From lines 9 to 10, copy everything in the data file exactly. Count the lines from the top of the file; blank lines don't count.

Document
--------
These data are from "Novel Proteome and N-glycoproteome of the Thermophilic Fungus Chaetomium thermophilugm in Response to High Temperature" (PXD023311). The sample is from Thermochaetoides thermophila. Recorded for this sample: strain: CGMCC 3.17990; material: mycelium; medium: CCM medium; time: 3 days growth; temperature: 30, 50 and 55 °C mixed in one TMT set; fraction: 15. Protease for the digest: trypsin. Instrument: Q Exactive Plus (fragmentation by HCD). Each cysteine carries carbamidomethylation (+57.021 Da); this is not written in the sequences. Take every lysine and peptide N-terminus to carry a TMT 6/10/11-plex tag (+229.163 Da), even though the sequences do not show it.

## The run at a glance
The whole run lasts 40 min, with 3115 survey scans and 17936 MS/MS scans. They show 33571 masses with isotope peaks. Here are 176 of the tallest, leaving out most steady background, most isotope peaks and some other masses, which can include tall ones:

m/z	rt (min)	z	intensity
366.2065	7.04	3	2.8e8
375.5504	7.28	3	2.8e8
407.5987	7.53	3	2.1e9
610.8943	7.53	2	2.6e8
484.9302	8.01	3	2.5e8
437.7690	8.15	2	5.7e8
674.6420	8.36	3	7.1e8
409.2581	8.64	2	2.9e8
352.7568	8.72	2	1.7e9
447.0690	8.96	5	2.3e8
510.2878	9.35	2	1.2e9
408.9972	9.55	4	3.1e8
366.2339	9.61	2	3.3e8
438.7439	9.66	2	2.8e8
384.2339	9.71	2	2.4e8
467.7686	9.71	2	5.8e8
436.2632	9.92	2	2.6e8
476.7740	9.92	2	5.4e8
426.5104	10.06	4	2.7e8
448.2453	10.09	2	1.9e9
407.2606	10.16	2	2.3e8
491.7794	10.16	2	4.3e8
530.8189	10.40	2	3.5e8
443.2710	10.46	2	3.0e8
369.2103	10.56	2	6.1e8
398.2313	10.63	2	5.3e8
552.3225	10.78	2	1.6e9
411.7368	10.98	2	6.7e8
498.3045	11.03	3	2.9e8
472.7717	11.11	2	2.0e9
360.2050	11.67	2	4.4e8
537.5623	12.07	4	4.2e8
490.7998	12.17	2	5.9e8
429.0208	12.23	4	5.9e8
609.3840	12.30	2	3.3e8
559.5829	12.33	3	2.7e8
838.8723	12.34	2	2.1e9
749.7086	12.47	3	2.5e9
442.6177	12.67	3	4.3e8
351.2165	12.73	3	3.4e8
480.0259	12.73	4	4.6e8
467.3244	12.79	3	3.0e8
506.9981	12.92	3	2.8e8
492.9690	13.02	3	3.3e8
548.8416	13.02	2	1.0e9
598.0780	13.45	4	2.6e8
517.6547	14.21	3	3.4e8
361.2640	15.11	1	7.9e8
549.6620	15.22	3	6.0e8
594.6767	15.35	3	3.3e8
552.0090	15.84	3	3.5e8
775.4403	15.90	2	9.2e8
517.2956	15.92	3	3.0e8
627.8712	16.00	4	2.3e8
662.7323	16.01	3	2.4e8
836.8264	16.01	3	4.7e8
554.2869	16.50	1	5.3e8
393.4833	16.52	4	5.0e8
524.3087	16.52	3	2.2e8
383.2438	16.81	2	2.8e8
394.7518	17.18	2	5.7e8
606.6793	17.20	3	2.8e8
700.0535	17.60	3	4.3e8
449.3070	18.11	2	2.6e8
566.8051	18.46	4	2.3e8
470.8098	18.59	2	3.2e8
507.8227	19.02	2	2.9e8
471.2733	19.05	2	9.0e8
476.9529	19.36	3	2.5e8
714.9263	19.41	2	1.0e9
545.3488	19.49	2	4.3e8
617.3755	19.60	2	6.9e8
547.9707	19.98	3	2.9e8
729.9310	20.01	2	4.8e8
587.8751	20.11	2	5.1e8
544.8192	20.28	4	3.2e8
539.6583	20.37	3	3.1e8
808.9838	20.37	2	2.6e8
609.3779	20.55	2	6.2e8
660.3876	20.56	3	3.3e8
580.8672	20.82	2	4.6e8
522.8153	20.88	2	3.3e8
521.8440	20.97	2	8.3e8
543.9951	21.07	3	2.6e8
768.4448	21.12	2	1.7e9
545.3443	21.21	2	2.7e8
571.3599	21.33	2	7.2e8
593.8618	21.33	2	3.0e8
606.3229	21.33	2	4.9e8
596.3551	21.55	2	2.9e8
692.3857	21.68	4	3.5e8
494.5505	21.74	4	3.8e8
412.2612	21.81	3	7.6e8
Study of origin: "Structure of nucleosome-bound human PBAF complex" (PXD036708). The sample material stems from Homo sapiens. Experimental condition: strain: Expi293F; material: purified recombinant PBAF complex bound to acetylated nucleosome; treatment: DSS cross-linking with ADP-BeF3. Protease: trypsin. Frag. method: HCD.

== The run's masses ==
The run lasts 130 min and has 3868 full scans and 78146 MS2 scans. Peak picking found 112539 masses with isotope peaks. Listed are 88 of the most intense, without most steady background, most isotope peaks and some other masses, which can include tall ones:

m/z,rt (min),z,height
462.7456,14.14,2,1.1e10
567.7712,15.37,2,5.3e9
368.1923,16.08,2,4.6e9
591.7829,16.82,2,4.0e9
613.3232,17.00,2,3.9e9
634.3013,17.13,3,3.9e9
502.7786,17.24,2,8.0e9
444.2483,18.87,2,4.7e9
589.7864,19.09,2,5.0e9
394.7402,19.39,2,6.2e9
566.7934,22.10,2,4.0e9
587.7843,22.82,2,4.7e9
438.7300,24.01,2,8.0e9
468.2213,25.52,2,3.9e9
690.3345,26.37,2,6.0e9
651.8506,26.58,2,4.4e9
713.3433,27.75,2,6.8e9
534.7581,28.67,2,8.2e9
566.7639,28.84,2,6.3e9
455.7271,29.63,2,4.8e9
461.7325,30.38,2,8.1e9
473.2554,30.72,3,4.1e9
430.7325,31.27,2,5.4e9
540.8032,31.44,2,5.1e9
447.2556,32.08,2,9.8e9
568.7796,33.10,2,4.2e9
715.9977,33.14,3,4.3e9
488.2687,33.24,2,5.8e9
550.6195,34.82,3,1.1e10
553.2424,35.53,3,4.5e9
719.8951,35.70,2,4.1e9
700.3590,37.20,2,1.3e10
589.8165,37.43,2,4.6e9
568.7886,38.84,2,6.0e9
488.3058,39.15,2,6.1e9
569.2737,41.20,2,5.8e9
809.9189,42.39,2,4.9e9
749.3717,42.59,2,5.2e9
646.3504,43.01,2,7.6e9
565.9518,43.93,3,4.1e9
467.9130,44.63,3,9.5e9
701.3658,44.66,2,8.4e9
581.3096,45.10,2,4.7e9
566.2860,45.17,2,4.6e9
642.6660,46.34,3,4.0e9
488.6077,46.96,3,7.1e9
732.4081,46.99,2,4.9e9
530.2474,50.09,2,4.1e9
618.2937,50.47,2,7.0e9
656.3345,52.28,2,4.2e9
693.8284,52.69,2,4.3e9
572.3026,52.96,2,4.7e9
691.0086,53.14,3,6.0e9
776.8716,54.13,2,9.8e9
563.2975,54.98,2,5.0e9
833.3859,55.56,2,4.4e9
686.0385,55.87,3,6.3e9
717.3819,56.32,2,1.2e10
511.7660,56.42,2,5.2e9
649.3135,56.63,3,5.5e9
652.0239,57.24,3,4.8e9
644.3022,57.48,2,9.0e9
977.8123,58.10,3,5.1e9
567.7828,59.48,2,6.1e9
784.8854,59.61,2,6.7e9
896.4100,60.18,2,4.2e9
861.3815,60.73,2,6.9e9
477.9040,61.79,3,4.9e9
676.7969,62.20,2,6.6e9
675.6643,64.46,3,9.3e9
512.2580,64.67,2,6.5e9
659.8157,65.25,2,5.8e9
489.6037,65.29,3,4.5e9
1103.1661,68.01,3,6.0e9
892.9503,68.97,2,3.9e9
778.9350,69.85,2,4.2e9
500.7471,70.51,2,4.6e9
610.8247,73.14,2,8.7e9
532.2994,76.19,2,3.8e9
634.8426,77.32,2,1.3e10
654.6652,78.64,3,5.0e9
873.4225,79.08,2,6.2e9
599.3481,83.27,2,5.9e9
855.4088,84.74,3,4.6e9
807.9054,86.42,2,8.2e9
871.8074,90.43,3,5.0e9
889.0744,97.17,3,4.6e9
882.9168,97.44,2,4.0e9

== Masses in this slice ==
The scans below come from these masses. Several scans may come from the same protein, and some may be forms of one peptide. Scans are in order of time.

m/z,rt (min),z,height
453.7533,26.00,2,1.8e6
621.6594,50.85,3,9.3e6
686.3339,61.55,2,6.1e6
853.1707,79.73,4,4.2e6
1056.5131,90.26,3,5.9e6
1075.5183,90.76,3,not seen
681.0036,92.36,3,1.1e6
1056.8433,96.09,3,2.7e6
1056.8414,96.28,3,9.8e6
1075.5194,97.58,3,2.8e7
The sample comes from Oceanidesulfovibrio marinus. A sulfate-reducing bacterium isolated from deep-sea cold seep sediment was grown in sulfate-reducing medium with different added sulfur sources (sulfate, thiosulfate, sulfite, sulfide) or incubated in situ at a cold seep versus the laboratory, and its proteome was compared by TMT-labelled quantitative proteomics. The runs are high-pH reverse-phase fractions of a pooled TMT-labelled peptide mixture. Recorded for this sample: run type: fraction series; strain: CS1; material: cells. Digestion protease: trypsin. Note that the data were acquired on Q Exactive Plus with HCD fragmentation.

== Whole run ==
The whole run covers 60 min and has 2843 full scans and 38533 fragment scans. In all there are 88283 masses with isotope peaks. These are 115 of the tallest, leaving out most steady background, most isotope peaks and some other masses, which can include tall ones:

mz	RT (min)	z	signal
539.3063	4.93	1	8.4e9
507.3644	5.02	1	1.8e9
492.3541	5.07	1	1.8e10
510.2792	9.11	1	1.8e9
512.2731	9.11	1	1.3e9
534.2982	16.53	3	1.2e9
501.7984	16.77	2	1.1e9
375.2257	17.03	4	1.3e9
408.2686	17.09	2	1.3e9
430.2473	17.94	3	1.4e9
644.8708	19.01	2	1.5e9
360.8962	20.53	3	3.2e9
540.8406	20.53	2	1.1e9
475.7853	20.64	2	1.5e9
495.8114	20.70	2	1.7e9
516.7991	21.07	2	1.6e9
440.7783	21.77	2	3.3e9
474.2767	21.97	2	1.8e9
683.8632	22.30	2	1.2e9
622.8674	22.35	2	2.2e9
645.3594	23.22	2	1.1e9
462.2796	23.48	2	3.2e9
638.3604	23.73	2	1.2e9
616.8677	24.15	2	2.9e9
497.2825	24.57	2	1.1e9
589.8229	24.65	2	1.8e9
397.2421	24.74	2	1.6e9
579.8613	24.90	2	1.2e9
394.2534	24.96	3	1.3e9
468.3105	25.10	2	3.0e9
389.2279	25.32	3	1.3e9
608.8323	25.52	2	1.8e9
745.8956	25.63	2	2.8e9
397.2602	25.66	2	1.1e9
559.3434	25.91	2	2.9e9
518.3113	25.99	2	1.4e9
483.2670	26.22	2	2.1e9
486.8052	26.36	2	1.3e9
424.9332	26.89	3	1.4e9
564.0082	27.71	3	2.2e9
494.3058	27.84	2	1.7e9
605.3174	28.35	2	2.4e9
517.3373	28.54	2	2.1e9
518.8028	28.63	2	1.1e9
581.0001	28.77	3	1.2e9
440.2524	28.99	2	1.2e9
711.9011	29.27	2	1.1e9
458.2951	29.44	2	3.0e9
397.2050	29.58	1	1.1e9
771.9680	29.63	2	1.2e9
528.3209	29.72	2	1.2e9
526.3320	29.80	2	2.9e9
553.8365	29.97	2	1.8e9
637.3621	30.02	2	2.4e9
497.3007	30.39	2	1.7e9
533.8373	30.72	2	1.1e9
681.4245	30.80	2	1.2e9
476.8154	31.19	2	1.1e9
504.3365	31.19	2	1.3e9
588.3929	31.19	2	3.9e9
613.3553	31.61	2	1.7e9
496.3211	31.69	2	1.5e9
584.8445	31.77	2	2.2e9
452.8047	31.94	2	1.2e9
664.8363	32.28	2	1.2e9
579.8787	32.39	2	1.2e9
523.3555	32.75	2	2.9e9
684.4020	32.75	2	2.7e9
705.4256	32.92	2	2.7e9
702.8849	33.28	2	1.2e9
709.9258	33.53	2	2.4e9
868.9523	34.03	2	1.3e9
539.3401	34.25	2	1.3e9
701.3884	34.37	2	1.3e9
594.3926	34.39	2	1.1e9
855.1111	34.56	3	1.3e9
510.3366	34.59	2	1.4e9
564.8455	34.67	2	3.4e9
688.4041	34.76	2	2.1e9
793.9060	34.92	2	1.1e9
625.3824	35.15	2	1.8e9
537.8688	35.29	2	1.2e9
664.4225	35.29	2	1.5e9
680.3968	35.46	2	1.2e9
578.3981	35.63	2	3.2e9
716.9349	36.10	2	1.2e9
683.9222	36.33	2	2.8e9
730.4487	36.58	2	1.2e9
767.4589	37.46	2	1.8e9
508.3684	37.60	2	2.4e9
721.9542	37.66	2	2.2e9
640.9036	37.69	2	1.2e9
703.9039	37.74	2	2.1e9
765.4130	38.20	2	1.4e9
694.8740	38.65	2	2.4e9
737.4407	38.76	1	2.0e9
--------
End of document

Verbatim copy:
484.9302	8.01	3	2.5e8
437.7690	8.15	2	5.7e8